Advice > Question


I am trying my best to be positive and helpful at work during these times. How can technicians be more supportive of each other through COVID?

There is no doubt we are living through history. It is stunning when you think about the fact that there isn’t a human on the planet who hasn’t been affected by this experience. Honestly, it has been indescribable at times.

How wonderful of you to bring your positive light to work. That is caring and uplifting under any circumstance. But, in this last year I’m sure that has nourished you and many around you. You may not even be aware of the ripple effect you’ve had. Your kindness may have meant more than you know to someone who needed a lift.

Two words come to mind when I think of supporting each other: Compassion and Permission. Compassionate understanding, includes the gift of listening. When you listen to another with your whole self, trust is built. Nothing made me feel better at work than someone asking if I needed space or to talk. Honoring each other compassionately can be a strong bridge to lifting you all up. This can be very organic. Be creative and make it exclusively yours. A token or gesture that will remind you as a group that you are there for each other. This is your tribe. When one rises up, the others rise up. You’d be surprised at your commonalities. In addition, give each other permission to fall down. Some days aren’t so great. But if you know others have your back, that raises you up. It’s magic. You’re not there to fix each other. Support doesn’t always mean fix. It can mean remembering your humanness.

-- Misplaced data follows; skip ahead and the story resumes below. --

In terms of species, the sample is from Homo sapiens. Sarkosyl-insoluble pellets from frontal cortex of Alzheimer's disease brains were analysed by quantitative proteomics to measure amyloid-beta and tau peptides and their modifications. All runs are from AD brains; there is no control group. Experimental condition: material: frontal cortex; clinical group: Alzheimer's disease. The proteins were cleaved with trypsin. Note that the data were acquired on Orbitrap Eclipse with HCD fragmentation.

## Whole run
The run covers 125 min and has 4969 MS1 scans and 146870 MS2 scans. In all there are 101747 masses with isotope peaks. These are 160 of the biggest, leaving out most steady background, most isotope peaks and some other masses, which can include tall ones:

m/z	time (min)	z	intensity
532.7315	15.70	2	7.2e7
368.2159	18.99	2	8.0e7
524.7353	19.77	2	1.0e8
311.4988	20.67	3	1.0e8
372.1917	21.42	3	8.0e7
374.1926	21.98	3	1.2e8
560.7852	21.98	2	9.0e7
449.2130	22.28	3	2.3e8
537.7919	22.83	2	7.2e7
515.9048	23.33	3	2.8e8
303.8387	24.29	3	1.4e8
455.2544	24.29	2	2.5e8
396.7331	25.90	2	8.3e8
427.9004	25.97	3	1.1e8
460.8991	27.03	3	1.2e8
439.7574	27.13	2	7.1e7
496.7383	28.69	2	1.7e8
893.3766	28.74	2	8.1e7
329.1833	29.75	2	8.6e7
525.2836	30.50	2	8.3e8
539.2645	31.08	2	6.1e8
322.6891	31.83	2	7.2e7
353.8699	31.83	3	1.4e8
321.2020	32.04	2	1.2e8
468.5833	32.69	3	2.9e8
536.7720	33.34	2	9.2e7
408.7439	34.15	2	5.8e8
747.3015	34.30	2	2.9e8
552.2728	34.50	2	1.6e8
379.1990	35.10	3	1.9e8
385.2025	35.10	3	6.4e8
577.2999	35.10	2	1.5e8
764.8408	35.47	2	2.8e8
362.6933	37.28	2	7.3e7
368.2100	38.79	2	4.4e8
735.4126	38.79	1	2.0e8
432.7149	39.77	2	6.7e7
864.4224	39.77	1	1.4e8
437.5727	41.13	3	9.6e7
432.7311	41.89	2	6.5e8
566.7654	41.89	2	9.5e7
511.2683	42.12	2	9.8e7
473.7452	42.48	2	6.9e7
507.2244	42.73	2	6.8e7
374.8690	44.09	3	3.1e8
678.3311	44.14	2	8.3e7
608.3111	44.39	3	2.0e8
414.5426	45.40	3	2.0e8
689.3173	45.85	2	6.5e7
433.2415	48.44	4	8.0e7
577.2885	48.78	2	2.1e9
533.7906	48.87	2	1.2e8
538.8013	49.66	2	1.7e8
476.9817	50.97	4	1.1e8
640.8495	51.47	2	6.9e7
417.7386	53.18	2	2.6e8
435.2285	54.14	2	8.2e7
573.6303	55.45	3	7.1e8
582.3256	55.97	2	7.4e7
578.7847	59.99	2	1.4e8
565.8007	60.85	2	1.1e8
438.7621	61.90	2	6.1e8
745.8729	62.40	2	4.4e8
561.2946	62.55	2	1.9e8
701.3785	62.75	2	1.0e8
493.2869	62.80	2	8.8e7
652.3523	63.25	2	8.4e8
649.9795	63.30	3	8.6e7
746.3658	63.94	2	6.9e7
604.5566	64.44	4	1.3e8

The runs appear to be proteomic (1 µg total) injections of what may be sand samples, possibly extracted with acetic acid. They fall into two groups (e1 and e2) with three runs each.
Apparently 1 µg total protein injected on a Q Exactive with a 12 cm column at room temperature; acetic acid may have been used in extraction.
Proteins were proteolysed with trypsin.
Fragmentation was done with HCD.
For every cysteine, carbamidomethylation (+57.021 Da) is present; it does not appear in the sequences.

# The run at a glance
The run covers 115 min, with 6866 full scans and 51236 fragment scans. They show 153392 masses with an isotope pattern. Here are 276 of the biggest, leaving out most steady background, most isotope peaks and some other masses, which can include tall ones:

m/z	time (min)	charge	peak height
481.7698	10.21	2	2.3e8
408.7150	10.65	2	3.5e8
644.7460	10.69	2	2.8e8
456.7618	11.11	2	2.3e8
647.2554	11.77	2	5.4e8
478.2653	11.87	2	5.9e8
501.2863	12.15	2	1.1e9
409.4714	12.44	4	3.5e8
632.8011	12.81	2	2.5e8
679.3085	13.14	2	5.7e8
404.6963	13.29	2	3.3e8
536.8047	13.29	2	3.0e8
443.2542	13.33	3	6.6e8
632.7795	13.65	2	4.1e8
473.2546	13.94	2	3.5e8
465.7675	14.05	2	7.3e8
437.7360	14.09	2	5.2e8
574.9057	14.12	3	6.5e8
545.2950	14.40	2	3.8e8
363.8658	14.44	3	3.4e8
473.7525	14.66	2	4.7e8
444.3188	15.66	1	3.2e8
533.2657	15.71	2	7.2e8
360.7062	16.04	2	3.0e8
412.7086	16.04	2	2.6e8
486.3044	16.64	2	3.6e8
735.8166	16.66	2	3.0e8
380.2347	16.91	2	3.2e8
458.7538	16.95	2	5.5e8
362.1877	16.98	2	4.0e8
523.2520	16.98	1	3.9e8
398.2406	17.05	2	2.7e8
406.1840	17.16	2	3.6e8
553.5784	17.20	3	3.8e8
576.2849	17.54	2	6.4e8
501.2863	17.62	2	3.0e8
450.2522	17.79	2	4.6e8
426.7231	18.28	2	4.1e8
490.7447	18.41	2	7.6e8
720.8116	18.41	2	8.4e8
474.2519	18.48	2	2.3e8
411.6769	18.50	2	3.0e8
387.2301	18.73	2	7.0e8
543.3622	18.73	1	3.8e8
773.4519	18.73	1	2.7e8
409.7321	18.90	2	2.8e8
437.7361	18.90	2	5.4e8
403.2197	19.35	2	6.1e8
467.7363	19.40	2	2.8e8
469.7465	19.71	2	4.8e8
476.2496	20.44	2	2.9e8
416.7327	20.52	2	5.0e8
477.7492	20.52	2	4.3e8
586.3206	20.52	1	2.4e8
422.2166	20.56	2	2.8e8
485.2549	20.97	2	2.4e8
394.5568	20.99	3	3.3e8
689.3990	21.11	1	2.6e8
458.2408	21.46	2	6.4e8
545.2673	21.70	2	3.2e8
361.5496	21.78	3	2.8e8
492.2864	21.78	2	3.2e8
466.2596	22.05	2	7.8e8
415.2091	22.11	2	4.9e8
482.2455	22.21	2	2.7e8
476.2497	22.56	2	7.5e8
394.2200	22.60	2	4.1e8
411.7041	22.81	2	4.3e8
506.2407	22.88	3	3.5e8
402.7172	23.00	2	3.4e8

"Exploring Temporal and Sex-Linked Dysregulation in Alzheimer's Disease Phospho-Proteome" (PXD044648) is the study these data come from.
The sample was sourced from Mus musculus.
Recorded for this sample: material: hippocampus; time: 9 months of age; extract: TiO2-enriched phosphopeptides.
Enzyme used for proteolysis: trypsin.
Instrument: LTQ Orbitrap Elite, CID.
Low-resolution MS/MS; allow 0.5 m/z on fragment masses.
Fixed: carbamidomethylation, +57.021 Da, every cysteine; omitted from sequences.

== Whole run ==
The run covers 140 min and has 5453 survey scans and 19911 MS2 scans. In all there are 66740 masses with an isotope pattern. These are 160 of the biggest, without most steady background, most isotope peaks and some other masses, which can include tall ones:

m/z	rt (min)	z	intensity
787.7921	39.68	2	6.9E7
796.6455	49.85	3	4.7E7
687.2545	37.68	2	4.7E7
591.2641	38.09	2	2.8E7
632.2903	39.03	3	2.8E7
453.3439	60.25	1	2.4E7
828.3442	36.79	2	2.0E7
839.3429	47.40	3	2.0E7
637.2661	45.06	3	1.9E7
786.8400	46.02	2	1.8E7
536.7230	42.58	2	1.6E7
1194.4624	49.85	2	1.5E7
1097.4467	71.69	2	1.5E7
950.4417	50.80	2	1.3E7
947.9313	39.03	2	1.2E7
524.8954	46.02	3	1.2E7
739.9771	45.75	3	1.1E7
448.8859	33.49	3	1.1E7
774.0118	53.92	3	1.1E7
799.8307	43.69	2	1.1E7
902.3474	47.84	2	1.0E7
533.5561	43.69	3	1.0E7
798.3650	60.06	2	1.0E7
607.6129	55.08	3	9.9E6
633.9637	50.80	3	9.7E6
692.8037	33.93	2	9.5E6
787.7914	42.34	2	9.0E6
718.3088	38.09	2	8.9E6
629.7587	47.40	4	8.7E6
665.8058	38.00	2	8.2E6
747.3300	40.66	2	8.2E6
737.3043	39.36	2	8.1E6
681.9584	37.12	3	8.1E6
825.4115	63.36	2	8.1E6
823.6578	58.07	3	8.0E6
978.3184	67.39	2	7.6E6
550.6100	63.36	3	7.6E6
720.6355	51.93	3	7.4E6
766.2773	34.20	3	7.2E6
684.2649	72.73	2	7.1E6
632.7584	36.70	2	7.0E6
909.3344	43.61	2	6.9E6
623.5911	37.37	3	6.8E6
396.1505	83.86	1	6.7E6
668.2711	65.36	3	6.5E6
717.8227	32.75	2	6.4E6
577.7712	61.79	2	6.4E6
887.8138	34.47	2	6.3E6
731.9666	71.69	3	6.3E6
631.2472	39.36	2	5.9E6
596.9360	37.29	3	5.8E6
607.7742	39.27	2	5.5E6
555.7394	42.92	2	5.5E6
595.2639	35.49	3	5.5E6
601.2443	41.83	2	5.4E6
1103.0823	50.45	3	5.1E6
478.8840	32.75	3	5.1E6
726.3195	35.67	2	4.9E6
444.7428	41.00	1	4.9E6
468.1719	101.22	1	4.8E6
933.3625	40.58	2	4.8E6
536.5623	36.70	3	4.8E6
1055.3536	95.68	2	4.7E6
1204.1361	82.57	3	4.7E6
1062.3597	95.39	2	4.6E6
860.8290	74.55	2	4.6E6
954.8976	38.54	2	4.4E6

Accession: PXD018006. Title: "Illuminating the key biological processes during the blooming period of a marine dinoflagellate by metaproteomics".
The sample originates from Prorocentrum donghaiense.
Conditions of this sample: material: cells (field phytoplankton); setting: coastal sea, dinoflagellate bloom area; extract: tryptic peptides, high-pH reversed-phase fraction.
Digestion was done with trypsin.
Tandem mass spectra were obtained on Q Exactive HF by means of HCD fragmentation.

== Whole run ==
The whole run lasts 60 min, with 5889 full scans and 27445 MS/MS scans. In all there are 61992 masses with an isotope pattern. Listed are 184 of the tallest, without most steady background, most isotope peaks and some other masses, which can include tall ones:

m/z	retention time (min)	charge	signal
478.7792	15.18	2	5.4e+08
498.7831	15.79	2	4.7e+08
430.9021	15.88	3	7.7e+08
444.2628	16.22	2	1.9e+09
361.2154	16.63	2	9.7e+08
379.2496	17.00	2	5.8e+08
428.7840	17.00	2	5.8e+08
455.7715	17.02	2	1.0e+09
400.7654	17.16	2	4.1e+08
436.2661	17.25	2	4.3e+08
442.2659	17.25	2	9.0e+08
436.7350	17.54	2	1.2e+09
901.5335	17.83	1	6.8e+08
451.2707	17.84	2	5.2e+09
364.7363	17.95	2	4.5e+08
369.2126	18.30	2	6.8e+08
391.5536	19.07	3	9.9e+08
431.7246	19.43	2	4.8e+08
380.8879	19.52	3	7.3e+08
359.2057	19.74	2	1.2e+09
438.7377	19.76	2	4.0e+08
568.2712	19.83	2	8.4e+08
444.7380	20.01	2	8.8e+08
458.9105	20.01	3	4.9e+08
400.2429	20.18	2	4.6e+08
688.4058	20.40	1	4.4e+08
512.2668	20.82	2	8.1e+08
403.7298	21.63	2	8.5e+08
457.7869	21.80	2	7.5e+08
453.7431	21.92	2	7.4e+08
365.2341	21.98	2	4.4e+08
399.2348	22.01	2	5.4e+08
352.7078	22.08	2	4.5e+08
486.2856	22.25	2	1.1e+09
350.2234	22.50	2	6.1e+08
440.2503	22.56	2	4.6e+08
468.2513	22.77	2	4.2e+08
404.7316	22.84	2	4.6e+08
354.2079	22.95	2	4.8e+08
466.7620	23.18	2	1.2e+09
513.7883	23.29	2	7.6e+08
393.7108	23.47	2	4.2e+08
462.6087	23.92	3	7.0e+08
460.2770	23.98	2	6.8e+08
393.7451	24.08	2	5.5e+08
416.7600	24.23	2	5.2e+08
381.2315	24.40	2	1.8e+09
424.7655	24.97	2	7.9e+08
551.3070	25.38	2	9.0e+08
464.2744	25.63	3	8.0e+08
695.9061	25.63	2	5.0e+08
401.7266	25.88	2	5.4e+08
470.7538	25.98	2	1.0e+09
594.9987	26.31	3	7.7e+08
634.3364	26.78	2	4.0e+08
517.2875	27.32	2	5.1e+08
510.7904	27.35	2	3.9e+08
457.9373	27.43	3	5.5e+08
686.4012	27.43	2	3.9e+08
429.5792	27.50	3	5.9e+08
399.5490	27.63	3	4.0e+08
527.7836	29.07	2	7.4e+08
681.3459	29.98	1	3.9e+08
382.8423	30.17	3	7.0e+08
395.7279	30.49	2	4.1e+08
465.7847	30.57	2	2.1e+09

Remind each other in spite of every obstacle thrown at you, you’ve made it to the next day. And the next day…. And the next. Look someone in the eye and mean it when you say it.

Your job makes it necessary to be around a lot of people, while much of the world was, and still is to an extent, hermetically sealed. You’ve done this to keep your family and yourself going and minister to your patients. Veterinary teams have had to be creative in order to do their jobs under some unnatural conditions. “Patty Perfects” like me can find it difficult to live up to perfection. When I remember there is no perfection, I’m easier on myself and those around me. Sometimes your best is all you can do.

Your clients are a mixed bag of people working in different environments. But, in spite of their stressors, the needs of their pets are unchanged. We can support each other by reminding ourselves to cut them some slack too. Emergencies continue to happen, litters continue being born, wellness needs must be addressed, and finances can be more challenging than ever before. A constant for them is their need to get to you.

Despite the challenges, I think we’re doing better than we think. I believe it is our pioneering spirit that keeps us moving forward to make it to the other side of this story. We have another chapter beginning. Perseverance is what we do. We are trailblazers. It’s one of the reasons we journey to other planets!

Encourage finding reminders of your humanness to keep each other grounded. When I need a humbling reminder, I read The Pale Blue Dot by Carl Sagan. For me, it helps quiet the chatter of the madness. Because, we’re all just doing the best we can.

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Valarie Adams is a CVT with over 45 years working in veterinary medicine. Her 1973 graduation from the Medical Institute of Minnesota puts her in the "aged-but-still-useful" category of alums. Valarie's career has included large and small animal general practice and 17 years in emergency/critical care. In May 2008, she created the Healing Heart Foundation, Inc., a 501(c)3 non-profit that supported programs honoring the spirit of the Human Animal Bond. Healing Heart Pet Hospice program delivered hospice and palliative care to pet families, as well as programs for grief support and financial support for hardship cases. Valarie has lectured nationally and internationally and written and co-written for textbooks and online publications. She fills her heart by volunteering veterinary care to the dogs on a Native American reservation and feeds her soul and tends her spirituality with her horses, nature and singing blues/blues rock. Her blog Confides In Animals has launched at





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